The Lions opened the game with high pressure and maintained possession inside the Riverhounds defensive third for the first ten minutes of play. The Lions played into their target striker, CJ Sapong, Major League Soccer’s Rookie of the Year in 2011, who held the ball and linked up with the Lions midfielders.Withstanding the early pressure from the Lions, the Riverhounds would begin to threaten the Lions in the 17th minute. Center back, Andrew Marshall played a ball down the left flank for Darren Amoo. Out-pacing his marker to the end line, Amoo played a ball back towards the penalty spot for his trailing counterpart, Jose Angulo. As the ball squirted through the scrum, Angulo took a first-time shot with his right foot that sailed just over the crossbar.The Lions responded quickly with a combination between Sapong and midfielders Jamie Watson and Adama Mbengue in the 20th minute. Sapong set a ball back for Watson at the edge of the penalty, seeing Watson touch to his left and slot a pass for Mbengue. A quality first touch by Mbengue split two Riverhounds defenders allowing him to travel one-on-one with Gilstrap. As Gilstrap stepped off of his line to close the ball, Mbengue struck a left-footed shot that trickled wide of the right post.Four minutes later, Amoo showed a flash of brilliance off of a throw-in. Receiving the throw from Matt Dallman on the corner of the right eighteen-yard box, Amoo turned the ball inside to his left foot. As the ball was coming down on his turn, Amoo rifled a side-volley with his left foot that was headed into the top left corner of the Lions goal. Reacting quickly to the shot, Kempin sprung quickly his right and got just enough of a touch to parry the ball off of the upright to deny Amoo.As the Lions cleared their lines with a long ball up the field, Gilstrap collected the ball and distributed to Dallman on the right flank. Picking his head up to see Angulo racing across the field, Dallman played the ball over the Lions defense. Running one-on-one with Kempin, Angulo lofted the ball over the goalkeeper only to see his shot ricochet off the crossbar.The Riverhounds best chance of the first half came when Marshall found Dallman on a diagonal ball inside the Lions penalty area. Inside-outing his defender on his run, Dallman was brought down inside the penalty area, resulting in a penalty kick. Angulo stepped up to take the penalty, but Kempin would dive to his left to deny the striker of his twelve goal of the season in the 37th minute of play.In the first minute of the second half, Angulo would find the back of the net, but the striker was called off sides to deny the Riverhounds the lead.The action continued throughout the entire second half, seeing constant nail biting moments for both the Riverhounds and Lions, only to see each opportunity turned away by the net-minders.The Lions best opportunity to find the back of the net came in the final minute of play. Outside back, Luke Boden traveled down the left with pace. As his marker closed the ball just before the end line, Boden cut the ball back for Sapong at the edge of the penalty area. Sapong struck a hard first-time shot towards the near post, but Gilstrap made a spectacular save to push the ball over the crossbar and thwart the striker’s attempt.The Riverhounds return to action on Friday for the Frank B. Fuhrer International Friendly and Fireworks presented by KEYTEX Energy against current FA Cup Champions, Wigan Athletic FC. The game is scheduled for a 7:00 p.m. start. The Lions return to sunshine state to host the Harrisburg City Islanders on Saturday. Their game will kickoff at 7:30 p.m. at the Florida Citrus Bowl.International soccer is coming to Highmark Stadium! Tickets are on sale now for the Frank B. Fuhrer International Friendly and Fireworks featuring Wigan Athletic FC presented by KEYTEX Energy. Don’t miss your chance to see the current FA Cup Champions take on the Riverhounds. To purchase tickets, visit Riverhounds.com or call (800) 745-3000. Goalkeepers Gilstrap and Kempin have stellar performances Pittsburgh—On a humid night in Station Square, the Pittsburgh Riverhounds and Orlando City Lions end in a scoreless draw at Highmark Stadium. Despite receiving consistent pressure inside their penalty areas, Riverhounds goalkeeper Hunter Gilstrap and Lions goalkeeper Jon Kempin would not concede a goal in the match, resulting in standout performances by both. The Riverhounds outshot the Lions 13-12, while the Lions tallied twelve corners to the Riverhounds three.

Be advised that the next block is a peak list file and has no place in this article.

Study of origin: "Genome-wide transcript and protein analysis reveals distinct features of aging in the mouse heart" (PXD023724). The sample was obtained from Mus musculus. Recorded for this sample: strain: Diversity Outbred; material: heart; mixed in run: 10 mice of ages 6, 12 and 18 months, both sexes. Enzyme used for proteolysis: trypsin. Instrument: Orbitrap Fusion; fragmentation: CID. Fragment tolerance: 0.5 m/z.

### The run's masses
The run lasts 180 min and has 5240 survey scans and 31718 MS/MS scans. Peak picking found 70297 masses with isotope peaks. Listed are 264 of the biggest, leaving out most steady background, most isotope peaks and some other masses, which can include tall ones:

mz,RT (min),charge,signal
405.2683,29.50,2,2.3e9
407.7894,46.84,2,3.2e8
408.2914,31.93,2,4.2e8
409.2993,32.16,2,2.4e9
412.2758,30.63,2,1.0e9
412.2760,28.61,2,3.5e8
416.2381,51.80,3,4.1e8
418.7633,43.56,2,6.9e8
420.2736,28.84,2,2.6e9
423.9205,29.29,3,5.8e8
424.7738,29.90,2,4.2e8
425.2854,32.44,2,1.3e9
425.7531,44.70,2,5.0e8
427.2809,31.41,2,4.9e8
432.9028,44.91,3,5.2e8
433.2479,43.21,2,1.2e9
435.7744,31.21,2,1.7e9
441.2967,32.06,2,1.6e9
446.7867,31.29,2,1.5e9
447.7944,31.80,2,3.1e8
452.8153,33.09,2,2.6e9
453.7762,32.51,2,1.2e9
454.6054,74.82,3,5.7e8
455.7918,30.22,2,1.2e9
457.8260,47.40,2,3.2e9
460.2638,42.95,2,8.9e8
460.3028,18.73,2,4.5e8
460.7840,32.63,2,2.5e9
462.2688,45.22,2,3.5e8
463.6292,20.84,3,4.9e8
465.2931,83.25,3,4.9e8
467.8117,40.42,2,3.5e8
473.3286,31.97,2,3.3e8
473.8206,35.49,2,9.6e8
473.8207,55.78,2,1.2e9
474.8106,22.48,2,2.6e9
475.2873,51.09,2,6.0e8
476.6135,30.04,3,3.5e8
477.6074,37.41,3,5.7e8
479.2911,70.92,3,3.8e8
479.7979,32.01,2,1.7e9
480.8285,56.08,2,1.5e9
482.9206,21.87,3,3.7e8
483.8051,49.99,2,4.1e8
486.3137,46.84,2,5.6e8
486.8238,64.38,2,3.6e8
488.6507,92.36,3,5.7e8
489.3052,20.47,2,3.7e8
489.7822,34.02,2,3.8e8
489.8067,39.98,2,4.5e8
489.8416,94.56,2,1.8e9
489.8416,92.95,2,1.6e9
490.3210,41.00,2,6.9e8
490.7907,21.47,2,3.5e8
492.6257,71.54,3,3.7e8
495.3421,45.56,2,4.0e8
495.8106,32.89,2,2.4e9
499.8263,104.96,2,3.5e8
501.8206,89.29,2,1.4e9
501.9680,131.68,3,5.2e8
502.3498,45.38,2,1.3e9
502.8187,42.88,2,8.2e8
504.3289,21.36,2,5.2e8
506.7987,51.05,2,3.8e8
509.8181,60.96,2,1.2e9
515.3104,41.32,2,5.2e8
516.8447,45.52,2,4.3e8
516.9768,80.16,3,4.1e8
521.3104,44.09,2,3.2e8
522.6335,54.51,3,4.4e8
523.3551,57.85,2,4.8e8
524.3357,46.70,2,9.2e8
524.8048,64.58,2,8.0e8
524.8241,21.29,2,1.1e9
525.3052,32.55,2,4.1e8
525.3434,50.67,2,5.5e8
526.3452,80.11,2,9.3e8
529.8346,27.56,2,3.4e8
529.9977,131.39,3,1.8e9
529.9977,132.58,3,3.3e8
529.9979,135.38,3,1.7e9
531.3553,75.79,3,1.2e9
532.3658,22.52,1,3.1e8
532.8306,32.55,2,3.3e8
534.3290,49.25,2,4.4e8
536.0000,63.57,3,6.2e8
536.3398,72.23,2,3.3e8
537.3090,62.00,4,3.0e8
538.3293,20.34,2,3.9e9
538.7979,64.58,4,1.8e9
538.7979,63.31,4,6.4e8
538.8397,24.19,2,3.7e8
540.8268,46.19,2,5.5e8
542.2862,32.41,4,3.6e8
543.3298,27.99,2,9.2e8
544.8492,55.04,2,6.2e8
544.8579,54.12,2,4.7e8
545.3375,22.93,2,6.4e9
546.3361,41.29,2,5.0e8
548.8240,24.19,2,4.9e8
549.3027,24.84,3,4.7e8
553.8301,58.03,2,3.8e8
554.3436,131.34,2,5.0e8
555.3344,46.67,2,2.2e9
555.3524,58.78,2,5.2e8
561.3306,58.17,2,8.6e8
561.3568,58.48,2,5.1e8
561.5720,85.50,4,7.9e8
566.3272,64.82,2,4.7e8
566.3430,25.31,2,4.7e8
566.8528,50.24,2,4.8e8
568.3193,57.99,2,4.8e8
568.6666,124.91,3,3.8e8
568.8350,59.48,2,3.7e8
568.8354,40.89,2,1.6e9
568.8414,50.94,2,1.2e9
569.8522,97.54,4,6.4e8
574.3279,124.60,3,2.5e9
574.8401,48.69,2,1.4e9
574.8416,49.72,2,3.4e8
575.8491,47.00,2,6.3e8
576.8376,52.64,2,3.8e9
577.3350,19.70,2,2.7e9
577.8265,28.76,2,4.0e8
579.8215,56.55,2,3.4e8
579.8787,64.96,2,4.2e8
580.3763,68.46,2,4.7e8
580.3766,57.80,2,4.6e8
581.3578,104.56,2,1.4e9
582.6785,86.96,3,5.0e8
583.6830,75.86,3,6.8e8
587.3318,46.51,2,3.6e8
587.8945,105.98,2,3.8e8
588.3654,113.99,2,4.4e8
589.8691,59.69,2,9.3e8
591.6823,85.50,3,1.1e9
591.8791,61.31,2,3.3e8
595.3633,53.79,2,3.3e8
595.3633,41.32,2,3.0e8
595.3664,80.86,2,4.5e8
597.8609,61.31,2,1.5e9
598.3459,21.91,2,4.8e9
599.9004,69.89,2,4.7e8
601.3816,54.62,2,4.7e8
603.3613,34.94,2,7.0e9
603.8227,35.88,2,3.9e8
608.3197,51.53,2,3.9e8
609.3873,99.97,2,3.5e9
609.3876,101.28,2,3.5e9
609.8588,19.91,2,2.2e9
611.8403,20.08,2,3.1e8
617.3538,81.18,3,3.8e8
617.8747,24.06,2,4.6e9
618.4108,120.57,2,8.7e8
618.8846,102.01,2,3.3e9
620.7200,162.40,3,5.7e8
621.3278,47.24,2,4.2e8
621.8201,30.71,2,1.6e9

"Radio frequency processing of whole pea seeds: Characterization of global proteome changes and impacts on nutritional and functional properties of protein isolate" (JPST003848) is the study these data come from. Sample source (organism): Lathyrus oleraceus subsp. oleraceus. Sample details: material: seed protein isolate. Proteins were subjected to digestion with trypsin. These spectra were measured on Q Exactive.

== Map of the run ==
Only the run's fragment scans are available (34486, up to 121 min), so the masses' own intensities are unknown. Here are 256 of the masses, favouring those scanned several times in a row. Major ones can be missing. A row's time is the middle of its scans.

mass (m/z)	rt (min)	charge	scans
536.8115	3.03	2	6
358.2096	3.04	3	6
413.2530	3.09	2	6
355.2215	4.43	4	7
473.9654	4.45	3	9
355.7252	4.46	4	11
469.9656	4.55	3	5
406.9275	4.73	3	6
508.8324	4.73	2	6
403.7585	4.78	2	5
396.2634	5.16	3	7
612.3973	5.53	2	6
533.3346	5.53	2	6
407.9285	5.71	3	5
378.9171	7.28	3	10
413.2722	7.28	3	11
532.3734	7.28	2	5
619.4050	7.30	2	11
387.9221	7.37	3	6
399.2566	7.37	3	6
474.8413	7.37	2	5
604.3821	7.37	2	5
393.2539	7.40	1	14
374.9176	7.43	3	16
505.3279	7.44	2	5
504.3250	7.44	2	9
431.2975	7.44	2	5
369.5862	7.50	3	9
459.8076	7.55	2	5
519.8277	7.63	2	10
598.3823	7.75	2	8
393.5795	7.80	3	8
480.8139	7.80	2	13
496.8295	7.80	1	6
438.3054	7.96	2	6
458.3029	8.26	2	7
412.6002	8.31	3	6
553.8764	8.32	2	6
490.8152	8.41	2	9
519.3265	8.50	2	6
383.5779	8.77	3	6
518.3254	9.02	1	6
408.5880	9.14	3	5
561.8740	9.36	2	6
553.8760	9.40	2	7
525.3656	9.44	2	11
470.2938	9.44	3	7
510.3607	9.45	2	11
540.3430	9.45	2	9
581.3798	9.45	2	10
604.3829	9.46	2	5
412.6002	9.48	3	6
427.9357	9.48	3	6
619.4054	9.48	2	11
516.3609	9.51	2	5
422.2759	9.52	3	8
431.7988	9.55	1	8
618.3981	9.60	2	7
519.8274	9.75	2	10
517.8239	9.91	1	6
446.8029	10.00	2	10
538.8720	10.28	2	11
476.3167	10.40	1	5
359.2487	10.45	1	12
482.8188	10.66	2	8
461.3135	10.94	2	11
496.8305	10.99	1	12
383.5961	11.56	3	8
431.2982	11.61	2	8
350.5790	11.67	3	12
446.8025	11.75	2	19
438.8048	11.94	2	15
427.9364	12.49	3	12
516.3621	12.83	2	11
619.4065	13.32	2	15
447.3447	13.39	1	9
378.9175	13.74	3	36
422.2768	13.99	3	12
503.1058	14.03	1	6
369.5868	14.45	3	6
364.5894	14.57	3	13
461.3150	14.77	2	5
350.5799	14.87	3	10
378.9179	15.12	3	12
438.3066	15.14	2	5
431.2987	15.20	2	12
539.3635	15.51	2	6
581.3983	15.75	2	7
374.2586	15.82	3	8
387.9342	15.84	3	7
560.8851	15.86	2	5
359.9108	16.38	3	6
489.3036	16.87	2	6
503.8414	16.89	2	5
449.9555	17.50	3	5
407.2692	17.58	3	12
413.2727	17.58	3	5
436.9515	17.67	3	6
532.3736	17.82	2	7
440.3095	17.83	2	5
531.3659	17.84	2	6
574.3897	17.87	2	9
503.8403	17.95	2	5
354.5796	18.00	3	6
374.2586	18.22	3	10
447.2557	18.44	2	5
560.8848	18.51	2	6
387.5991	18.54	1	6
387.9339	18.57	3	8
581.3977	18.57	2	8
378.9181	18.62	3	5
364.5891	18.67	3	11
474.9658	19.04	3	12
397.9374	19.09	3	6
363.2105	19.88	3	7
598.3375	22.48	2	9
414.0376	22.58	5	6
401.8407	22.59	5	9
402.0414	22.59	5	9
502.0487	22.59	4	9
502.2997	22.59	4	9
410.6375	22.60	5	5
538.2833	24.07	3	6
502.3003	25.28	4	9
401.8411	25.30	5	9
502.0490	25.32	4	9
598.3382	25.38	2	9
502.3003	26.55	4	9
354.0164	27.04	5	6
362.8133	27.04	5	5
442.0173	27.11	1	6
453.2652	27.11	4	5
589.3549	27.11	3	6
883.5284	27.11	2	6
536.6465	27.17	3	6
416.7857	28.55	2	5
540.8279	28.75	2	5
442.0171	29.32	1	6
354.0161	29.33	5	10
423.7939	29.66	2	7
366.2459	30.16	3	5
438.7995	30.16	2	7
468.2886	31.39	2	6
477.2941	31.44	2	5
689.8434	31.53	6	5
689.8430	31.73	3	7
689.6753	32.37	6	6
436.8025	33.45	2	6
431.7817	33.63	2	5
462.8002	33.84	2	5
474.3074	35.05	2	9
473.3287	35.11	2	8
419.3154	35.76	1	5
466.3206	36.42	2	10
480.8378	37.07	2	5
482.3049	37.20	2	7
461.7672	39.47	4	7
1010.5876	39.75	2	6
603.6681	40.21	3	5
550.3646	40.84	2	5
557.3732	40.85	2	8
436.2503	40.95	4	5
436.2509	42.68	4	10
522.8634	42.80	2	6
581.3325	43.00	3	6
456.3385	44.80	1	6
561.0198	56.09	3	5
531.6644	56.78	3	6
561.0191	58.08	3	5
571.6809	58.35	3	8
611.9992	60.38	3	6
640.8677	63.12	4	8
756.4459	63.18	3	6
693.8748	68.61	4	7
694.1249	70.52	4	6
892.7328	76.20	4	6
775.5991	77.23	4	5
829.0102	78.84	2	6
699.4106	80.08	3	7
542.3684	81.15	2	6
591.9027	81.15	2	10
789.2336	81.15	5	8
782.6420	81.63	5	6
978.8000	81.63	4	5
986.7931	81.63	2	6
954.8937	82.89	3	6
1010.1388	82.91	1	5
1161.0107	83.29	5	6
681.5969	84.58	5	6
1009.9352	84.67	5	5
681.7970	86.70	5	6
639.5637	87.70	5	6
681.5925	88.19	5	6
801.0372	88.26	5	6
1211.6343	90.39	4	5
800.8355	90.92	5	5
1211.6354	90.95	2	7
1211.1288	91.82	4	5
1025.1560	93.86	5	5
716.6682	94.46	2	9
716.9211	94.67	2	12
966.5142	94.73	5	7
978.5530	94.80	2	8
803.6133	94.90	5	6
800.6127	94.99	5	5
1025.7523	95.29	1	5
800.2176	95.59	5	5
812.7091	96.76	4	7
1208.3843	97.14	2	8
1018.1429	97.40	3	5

Facebook9Tweet0Pin0Submitted by the Olympia Yacht ClubTickets are still available for the South Sound Women’s Boating Seminar held on Saturday, May 20th at the Olympia Yacht ClubThe theme this year is ‘Chart Your Own Course.’ Presentations by experienced women captains will include:Presentations will be given by women boaters for women boaters. Photo courtesy: Olympia Yacht ClubBlow Ye Winds Hi Ho: Understanding Weather on the Water with Capt. Karen SullivanFinding Yourself on the Water: Navigation Essentials with Capt. Mary CampbellDocking Your Boat with Capt. Ace SpraggKeeping the Lights On: Boat 12V Systems with Capt. Allison Mazon Panel discussion of Favorite Cruising Locations Our ever popular Hands-On Fair is expanded to a full day and offers opportunities to explore charting, boat circuitry, galley provisioning, knot tying, canvas repair and more.The seminar welcomes power boaters as well as sailors. The novice can build a solid foundation, while more experienced boaters can deepen their knowledge and strengthen essential skills. Past participants report that they gained critical information and techniques to feel safer and more confident on the water.Photo courtesy: Olympia Yacht ClubWe’re also proud to support the next generation of women boaters through a raffle to fund scholarships for “Girls at the Helm” aboard the historic schooner Adventuress. Raffle prizes include baskets of boating gear, professional survey and maintenance services, and captain’s license instruction.Register now for the seminar at www.brownpapertickets.com/event/2803493 – “South Sound Women’s Boating Seminar.” Early registration is $45 by April 30, $50 after April 30. Includes parking and a sumptuous lunch.Questions? Contact [email protected]
If all the funding aligns, the Grand Forks Community Trail Society (GFCTS) could have the first 1.7 kilometers of the 17 km Trans Canada Trail between Grand Forks and Christina Lake paved by this summer.Last week the society was awarded $56,000 from the TransCanada Trail Foundation to start the first phase of paving between 68th Street in Grand Forks to the Nursery. The entire project, which will cost an estimated $1.6 million, has been broken down into three phases to make it more affordable. The first phase will cost an estimated $101,640.Loosing no time due to the March 15 grant-imposed deadline to have the engineering design created by, Ken Oliver from Urban Systems spent this week designing the trail. He’s being followed by an environmental assessment. The assessment recommendations will be used in designing the paved areas.“Things are underway and we’re pretty excited,” said Mary Ann Westaway, GFCTS treasurer who also attending the city council meeting earlier this week to ask for funding consideration.“This used to be a dream and now that dream is taking off.” Westaway said when the society paved the trails within Grand Forks they saw a huge increase in the number of users. She hopes to see the same between Christina Lake and Grand Forks.She said the paving will make it easier for cyclists, baby strollers, roller blades and will make the paths more visible from the highway, which may attract more tourists to use it.But the $56,000 will only go so far. The society is asking the city to help out with an additional $50,000.While the city could not commit to the money, they did commit to considering the request.“It is on the table,” said Grand Forks mayor Brian Taylor during the regular city council meeting on Monday, Feb. 4. “And congratulations – your efforts have been tireless.”The paving project broken down into three phases – first phase to the city limits, second phase to the end of Gilpin Grasslands Provincial Park and the final phase to the east end of Cascade Gorge – will make the – project easier to find funding for.To alleviate some of the earlier controversy from ATV users that paving the trail would limit their use, the trails society has been working closely with the Grand Forks All Terrain Vehicle Club (GFATV), said Westaway. The ATV Club has representatives who sit in on the trail society meetings and a user agreement is being established between the two groups on which users will be using which trails in the community. Also, there are many horse riders who like to use the trail system between Cascade Gorge and Gilpin Grasslands Provincial Park, so future plans hope to accommodate them by providing a soft shoulder alongside the paving, said Westaway.To find out more about the project visit www.gftrails.ca.